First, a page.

Features & Reports
Comment & Opinion
Interviews & more
  About Paul
  Links and Campaigns

A chef unearthed

Make the link between growing and cooking

The Ecologist, October 2007

I used to be a terrible cook. Ask any of my old housemates or former girlfriends. When I went to university at the age of eighteen I had, like plenty of men of my generation, been spoiled by my mother. I’d hardly ever cooked anything, except beans on toast, tins of soup and cakes – and that was at junior school. At university, forced to improvise on a miniscule budget, I lived on beans, toast and pasta, usually mixed with something called pesto, which one of my posher friends had introduced me to and which I regarded as extremely exotic.

And for the next decade, nothing much changed. I expanded my repertoire of pasta recipes from one to perhaps three. I learned how to do a stir fry. But that was about it. People kept giving me cookbooks for Christmas in a series of desperate hints, but the hints were never taken. I was young and free, and there were far more important things to do than learning how to make risotto. Plus, cooking generated washing up and there was no way I was even going there.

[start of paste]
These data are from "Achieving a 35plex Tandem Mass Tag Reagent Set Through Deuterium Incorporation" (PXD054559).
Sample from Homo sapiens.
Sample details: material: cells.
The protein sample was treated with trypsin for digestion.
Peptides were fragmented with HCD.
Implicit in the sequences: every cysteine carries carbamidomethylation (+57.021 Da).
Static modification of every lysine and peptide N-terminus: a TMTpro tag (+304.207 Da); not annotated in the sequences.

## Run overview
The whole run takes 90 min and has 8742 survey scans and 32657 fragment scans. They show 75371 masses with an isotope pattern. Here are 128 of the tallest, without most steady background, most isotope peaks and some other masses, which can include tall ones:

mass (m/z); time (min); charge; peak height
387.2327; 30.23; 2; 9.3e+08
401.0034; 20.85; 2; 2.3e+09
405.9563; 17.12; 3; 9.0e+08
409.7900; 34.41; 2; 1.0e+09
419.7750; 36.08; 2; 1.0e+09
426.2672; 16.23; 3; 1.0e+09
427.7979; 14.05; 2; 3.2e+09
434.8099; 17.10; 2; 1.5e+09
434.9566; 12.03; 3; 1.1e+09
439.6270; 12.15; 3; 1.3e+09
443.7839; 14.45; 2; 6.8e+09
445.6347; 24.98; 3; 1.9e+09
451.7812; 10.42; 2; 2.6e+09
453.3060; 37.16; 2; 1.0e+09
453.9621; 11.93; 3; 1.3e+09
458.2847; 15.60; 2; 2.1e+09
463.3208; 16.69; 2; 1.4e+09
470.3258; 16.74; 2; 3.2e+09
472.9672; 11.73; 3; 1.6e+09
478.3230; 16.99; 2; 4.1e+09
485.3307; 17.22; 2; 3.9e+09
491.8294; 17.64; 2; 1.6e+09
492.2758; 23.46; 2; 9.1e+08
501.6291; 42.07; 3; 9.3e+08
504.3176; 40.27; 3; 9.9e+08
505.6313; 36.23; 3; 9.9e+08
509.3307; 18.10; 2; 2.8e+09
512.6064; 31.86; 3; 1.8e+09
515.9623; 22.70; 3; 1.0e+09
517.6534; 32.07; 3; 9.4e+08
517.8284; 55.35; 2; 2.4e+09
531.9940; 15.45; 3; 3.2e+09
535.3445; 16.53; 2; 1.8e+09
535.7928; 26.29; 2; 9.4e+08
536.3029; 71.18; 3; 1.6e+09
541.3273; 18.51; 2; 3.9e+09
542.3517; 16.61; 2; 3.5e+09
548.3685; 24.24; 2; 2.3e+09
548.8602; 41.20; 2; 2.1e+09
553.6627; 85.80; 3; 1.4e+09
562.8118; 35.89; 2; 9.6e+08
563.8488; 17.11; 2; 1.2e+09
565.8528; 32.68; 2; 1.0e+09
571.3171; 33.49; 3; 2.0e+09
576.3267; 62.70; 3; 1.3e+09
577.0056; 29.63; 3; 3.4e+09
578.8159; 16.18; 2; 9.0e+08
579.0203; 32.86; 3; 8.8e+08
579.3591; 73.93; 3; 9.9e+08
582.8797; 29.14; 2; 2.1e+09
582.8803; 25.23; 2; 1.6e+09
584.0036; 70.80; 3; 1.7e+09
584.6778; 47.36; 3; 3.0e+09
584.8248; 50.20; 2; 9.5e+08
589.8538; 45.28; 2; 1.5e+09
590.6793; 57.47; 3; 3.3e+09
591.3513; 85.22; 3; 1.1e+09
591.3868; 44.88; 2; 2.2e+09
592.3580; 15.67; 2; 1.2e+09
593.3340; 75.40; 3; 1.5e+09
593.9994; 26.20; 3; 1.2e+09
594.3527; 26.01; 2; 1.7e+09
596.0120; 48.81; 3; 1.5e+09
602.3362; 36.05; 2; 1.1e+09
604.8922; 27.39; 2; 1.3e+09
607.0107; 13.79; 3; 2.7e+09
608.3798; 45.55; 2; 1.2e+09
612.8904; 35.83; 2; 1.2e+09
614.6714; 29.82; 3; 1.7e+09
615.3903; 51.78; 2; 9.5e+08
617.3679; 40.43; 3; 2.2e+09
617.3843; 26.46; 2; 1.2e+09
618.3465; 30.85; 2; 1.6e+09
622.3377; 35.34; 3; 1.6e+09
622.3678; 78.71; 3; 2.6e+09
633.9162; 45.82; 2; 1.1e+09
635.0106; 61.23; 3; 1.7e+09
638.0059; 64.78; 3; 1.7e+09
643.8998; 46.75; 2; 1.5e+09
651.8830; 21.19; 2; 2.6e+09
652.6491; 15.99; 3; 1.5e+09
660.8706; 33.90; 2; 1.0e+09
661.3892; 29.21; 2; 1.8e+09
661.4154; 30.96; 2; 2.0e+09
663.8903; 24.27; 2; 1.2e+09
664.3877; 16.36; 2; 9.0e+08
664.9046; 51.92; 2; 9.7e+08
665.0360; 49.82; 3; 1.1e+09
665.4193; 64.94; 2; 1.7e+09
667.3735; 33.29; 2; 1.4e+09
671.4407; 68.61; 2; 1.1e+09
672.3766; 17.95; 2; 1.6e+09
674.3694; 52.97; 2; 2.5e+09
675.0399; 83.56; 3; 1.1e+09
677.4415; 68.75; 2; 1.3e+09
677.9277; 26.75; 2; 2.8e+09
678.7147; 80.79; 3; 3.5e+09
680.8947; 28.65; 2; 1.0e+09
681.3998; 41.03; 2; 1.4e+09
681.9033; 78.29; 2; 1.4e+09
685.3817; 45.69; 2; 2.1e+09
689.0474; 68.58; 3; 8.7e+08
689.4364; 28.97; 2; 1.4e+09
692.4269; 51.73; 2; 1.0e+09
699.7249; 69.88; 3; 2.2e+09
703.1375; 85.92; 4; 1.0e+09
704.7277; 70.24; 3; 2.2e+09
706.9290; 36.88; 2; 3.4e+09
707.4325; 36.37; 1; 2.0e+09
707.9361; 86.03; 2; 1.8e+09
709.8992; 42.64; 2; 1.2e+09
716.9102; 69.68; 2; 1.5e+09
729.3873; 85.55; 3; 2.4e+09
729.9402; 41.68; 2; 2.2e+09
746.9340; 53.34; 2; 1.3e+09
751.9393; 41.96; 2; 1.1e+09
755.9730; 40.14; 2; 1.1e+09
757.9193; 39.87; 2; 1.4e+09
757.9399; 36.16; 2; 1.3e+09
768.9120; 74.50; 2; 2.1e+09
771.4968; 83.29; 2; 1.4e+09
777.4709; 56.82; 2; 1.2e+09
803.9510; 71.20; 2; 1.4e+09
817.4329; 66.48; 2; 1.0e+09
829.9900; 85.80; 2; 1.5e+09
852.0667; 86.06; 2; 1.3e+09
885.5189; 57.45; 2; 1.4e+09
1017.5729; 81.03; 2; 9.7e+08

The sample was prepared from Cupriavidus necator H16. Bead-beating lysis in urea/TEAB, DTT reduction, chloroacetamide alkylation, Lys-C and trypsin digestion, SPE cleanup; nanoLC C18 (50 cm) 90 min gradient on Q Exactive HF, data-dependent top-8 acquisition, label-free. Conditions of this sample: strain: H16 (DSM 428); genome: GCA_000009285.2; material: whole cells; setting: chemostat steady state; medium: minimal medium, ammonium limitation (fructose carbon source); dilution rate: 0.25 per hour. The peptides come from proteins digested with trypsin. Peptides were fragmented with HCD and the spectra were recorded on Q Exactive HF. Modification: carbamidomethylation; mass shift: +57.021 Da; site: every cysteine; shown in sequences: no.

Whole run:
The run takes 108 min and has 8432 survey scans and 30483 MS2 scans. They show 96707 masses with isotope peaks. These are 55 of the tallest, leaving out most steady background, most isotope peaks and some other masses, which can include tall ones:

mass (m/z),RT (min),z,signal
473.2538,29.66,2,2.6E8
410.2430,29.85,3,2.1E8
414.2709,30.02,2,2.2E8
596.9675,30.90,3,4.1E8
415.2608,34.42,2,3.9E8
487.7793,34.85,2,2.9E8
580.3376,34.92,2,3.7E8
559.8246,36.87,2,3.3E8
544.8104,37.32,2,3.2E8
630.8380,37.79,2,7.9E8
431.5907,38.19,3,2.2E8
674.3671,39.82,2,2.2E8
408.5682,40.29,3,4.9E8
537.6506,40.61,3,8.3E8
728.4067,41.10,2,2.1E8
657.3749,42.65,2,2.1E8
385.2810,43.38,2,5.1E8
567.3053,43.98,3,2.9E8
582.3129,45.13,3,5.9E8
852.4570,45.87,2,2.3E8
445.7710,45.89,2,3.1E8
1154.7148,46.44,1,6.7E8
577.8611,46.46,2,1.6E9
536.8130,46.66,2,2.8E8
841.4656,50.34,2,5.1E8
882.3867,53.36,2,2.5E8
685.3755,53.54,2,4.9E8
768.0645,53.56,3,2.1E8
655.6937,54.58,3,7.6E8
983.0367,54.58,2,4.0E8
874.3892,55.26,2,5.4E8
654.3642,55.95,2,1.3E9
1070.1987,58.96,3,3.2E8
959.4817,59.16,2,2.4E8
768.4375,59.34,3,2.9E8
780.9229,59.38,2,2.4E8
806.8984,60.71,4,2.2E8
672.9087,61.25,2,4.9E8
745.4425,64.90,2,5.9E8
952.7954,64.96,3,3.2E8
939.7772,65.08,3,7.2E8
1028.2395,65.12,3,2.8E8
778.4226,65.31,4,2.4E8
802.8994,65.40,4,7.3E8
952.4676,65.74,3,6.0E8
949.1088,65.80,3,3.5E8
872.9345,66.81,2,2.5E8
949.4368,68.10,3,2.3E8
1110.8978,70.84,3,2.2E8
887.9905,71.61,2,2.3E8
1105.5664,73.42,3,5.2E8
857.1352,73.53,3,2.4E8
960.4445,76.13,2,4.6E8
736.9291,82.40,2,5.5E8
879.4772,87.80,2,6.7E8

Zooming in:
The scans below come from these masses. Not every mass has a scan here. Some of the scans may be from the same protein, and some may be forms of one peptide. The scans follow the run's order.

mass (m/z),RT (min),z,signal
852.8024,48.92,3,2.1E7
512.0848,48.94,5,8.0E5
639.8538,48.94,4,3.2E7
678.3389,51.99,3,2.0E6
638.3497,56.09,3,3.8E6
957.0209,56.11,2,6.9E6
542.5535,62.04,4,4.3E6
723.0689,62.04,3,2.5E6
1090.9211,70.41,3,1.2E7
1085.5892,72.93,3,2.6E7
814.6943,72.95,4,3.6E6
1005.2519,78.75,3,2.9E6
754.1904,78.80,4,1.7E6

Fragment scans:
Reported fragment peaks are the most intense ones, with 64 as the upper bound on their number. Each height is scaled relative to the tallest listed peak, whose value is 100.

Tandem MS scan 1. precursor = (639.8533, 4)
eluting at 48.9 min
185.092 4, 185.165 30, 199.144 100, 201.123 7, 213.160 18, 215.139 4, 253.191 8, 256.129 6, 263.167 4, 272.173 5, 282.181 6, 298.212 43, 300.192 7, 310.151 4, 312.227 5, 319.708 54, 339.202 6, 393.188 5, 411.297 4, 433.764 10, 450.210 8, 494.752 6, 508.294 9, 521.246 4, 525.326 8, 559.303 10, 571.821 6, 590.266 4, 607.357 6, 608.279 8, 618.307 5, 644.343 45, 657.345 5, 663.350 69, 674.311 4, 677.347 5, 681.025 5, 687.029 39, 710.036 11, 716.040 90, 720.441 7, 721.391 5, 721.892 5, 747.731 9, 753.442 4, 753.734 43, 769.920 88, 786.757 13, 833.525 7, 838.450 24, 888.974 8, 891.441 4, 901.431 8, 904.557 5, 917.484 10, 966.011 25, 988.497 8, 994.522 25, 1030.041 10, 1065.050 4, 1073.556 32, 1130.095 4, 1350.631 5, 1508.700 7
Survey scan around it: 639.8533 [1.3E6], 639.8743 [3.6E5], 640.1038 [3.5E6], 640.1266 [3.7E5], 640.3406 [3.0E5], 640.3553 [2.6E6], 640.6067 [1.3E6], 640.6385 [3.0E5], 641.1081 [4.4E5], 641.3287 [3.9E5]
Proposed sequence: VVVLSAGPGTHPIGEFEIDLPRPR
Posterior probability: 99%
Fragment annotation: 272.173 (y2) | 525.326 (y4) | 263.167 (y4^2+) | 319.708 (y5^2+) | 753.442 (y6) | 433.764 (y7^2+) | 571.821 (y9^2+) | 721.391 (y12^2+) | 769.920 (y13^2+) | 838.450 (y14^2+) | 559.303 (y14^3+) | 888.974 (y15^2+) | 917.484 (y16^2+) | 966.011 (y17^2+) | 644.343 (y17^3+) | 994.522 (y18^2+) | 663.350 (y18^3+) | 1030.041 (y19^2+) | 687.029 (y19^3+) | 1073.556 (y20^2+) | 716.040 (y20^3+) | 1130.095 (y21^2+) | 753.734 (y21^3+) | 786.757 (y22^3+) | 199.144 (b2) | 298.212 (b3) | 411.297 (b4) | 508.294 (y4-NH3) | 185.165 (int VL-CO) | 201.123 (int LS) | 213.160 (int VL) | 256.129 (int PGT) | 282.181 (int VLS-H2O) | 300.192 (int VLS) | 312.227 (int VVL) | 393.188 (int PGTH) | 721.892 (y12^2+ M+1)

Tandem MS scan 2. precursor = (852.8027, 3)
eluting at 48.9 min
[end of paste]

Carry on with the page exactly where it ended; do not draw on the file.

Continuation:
Nearly fifteen years on from my graduation, and I still don’t do the washing up unless I am threatened with physical pain. But I can cook. I don’t claim to be Gordon Ramsay (perhaps that’s why I’m still married) but I know what I’m doing in the kitchen. I have a small but manageable repertoire of proper dishes, and it’s expanding. I have cookbooks that are thumbed and pencilled. I have a growing file full of scraps of paper printed with recipes downloaded from websites. I make my own jam, chutneys, pickles, liqueurs and beer. I even have an apron, which I only wear when everyone is out because I would like to stave off middle age as long as possible.

There is one simple reason for this turnaround: I started growing my own food. Until I was 30, cooking was a tiresome but necessary evening task. At 30 I got my first allotment, and cooking became an adventure.